Documentary filmmaker Les Blank, whose work covered a range of cultural interests from blues music to food, died Sunday of bladder cancer at his home in Berkeley, Calif., according to his son Harrod Blank. He was 77.
Blank first gained critics' admiration for his early profiles of musicians, including “Dizzy Gillespie” and “The Blues Accordin’ to Lightnin’ Hopkins” in 1965. His 42 films focused on matters of curiosity about various topics throughout his career, earning him an American Film Institute lifetime achievement award.
Filmmaker Taylor Hackford, president of the Directors Guild of America, called Blank a “national treasure” and predicted posthumous attention. “Although his films are not well known at the moment, they’ll take their place,” Hackford told the New York Times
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Among his celluloid curiosities was a 1979 account of filmmaker Werner Herzog, who had told a friend working on a film he would eat his shoes after the project was completed. Blank’s 20-minute film was called “Werner Herzog Eats His Shoe.”
He also documented the making of “Fitzcarraldo,” another Herzog failure, in 1982’s “Burden of Dreams.” New York Times critic Vincent Canby described the film as “one of the most candid, most fascinating portraits ever made of a motion picture director at work.”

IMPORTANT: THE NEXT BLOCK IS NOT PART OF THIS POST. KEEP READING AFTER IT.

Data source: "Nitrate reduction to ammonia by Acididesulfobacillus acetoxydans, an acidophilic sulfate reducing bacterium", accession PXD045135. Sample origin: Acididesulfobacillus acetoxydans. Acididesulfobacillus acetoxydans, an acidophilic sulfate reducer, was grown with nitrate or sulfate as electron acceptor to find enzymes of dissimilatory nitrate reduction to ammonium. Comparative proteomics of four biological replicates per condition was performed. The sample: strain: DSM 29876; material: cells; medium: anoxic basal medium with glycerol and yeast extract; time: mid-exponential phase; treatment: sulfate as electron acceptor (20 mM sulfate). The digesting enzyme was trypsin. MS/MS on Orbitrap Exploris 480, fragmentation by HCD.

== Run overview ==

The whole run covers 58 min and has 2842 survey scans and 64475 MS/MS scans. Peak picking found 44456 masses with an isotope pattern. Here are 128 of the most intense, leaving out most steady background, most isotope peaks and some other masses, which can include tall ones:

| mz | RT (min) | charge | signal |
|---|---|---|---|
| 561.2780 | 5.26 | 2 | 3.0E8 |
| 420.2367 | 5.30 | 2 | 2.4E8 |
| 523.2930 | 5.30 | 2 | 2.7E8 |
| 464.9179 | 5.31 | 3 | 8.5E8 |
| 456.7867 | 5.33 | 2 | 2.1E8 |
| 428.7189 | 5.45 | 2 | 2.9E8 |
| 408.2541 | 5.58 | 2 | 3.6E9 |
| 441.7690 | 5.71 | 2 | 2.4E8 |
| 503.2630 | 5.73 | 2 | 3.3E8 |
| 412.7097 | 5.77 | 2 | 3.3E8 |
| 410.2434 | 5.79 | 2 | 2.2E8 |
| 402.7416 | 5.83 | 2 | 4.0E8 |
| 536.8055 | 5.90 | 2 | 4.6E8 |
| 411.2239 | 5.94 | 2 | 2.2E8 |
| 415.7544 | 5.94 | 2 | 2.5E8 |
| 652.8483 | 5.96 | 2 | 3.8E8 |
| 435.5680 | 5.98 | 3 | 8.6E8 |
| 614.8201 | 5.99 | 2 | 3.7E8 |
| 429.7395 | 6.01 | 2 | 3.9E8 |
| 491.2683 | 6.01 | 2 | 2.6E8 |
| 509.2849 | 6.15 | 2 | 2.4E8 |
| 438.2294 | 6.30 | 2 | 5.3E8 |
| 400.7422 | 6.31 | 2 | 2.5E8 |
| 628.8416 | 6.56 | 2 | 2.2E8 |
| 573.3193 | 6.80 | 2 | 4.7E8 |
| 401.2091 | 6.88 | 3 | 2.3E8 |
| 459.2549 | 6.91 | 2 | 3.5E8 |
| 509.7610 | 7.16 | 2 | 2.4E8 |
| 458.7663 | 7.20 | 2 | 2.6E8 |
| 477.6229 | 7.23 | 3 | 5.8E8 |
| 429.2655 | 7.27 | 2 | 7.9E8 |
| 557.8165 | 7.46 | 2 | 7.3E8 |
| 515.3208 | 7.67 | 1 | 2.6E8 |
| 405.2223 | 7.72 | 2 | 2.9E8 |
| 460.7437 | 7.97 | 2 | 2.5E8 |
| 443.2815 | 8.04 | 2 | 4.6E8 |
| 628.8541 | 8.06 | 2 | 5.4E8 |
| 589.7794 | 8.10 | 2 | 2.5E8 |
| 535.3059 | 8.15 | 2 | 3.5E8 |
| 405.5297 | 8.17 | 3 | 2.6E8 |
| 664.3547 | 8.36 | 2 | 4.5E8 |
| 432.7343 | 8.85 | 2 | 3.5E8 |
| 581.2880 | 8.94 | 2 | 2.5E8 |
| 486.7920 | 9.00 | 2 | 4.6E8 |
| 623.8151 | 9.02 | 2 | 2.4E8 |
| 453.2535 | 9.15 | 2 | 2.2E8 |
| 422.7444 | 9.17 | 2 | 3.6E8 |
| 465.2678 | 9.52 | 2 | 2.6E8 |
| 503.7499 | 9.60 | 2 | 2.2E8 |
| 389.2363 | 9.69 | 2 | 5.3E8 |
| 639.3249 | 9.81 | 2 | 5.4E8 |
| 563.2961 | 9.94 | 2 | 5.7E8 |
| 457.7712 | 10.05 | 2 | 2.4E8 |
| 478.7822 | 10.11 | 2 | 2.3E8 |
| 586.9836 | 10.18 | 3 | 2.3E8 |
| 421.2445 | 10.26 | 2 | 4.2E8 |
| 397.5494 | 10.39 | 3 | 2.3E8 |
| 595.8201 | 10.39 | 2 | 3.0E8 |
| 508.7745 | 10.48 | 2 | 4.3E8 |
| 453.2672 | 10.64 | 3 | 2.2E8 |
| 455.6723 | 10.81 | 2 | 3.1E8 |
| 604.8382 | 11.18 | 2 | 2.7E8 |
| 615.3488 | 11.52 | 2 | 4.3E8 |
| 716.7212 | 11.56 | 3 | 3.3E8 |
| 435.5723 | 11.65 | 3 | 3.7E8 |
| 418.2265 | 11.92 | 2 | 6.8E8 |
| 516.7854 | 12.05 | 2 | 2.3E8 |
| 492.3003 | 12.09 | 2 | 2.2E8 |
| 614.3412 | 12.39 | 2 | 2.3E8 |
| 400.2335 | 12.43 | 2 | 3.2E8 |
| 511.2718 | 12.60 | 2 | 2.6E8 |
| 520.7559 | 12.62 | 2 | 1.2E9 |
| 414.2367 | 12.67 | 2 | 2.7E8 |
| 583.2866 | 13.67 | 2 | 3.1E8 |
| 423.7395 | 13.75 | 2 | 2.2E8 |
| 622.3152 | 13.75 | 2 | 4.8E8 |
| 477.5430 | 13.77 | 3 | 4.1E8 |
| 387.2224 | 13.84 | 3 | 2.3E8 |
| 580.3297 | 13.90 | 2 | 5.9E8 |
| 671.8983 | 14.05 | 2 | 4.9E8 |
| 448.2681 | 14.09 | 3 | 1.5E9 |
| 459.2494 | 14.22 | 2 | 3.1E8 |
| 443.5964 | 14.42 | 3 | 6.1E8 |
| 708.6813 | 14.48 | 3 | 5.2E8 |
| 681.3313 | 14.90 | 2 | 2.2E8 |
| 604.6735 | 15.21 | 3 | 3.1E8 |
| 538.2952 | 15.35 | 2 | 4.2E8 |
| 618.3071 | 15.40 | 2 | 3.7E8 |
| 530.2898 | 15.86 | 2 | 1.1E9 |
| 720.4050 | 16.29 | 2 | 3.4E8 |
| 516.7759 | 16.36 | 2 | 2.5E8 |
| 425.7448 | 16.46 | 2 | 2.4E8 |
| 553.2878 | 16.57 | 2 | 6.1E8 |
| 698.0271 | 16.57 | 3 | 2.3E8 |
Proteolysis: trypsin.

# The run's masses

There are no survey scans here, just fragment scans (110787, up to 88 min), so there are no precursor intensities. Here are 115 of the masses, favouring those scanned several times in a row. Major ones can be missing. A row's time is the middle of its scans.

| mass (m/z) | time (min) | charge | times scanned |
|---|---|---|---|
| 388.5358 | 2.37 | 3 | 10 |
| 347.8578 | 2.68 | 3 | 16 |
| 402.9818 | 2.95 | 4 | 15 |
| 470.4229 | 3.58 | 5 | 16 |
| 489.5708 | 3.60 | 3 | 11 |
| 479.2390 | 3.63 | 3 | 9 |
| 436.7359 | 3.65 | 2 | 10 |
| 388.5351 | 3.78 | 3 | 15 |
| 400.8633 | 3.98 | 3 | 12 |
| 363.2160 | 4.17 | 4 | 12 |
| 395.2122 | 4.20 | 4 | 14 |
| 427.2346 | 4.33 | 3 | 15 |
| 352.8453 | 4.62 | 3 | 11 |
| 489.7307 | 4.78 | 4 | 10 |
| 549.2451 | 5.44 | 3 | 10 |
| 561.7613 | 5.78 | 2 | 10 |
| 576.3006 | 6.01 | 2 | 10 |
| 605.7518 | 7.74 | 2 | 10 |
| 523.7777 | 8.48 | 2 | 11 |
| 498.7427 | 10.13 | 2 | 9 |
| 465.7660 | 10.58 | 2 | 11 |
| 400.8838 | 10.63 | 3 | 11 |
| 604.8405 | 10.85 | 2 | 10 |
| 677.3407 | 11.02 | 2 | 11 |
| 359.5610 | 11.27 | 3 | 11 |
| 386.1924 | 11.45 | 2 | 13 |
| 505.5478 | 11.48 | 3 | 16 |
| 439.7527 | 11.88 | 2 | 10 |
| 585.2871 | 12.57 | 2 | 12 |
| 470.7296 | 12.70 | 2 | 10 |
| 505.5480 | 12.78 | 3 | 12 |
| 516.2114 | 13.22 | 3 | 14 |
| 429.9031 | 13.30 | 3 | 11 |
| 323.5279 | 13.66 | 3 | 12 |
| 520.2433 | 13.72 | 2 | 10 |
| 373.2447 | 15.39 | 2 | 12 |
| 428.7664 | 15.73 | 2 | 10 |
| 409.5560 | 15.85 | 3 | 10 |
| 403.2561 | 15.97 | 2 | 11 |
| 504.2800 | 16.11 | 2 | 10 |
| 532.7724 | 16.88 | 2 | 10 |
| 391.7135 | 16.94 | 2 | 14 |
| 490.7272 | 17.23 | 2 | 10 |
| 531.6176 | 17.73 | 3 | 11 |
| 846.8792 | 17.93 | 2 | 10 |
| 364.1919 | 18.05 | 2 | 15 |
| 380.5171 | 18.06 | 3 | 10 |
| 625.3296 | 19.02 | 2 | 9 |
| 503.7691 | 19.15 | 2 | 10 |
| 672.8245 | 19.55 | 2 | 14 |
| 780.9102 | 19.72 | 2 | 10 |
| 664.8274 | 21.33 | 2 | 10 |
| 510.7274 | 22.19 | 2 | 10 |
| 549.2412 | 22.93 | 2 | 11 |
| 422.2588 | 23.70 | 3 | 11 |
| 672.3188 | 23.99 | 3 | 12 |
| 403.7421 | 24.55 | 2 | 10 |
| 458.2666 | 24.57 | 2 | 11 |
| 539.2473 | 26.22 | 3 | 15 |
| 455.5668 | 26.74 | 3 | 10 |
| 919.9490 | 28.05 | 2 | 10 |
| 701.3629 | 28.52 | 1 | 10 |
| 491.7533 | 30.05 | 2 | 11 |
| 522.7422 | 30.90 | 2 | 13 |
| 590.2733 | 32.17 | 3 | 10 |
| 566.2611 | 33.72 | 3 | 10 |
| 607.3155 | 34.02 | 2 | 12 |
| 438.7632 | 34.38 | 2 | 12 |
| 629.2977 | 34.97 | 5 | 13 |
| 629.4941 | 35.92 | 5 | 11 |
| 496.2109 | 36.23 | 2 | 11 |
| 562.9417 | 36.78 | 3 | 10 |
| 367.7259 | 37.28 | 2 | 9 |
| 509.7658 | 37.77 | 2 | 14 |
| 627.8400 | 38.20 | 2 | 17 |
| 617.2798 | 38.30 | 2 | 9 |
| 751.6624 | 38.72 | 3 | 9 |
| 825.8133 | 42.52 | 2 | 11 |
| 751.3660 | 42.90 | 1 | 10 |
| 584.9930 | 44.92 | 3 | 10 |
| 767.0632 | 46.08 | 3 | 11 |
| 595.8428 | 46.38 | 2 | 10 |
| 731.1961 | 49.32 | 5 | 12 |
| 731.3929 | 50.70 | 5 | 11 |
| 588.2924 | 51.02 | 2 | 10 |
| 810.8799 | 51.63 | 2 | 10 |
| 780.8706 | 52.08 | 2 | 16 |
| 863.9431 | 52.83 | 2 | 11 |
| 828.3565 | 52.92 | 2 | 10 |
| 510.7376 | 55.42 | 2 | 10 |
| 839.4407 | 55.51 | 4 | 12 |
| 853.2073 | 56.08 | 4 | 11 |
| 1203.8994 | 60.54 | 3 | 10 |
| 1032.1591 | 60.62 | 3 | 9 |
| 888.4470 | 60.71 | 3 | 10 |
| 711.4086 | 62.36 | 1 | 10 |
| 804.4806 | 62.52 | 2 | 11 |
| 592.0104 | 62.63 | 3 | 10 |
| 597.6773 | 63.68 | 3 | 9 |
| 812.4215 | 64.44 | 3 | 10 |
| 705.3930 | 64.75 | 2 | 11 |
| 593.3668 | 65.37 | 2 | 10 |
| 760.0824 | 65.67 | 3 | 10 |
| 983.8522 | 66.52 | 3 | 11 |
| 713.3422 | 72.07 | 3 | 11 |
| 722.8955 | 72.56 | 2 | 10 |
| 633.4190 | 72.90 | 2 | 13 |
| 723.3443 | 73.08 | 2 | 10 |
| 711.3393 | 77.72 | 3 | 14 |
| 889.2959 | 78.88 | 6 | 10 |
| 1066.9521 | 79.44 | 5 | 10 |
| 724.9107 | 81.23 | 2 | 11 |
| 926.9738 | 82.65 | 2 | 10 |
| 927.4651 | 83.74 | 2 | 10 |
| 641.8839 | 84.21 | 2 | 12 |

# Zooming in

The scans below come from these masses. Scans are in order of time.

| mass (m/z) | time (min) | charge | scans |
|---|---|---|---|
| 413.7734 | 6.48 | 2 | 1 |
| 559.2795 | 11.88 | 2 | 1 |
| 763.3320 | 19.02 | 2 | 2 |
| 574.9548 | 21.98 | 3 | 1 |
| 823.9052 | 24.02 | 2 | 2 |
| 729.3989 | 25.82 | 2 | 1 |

John Rockwell of the New York Times described Blank's films as “brilliantly sympathetic, well-crafted essays.”
Other unusual subjects included the food documentary “Garlic is as Good as 10 Mothers” in 1980 and “Gap-Toothed Women,” a series of interviews in 1987.
Blank would decide to make a film whenever something he thought interesting crossed his mind, according to his son, also a filmmaker.
“If he was interested in gap-toothed women, he’s going to make a film about it. If he wants to make a film about garlic because he loves to eat garlic, he’s going to do it,” Harrod Blank said.
Former wife Chris Simon said Blank did not think of himself as a documentarian, but someone who made films about real people.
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Born in Tampa, Fla., Blank became interested in filmmaking after watching an Ingmar Bergman film, “The Seventh Seal.” He attended film school at the University of Southern California before making educational and industrial films.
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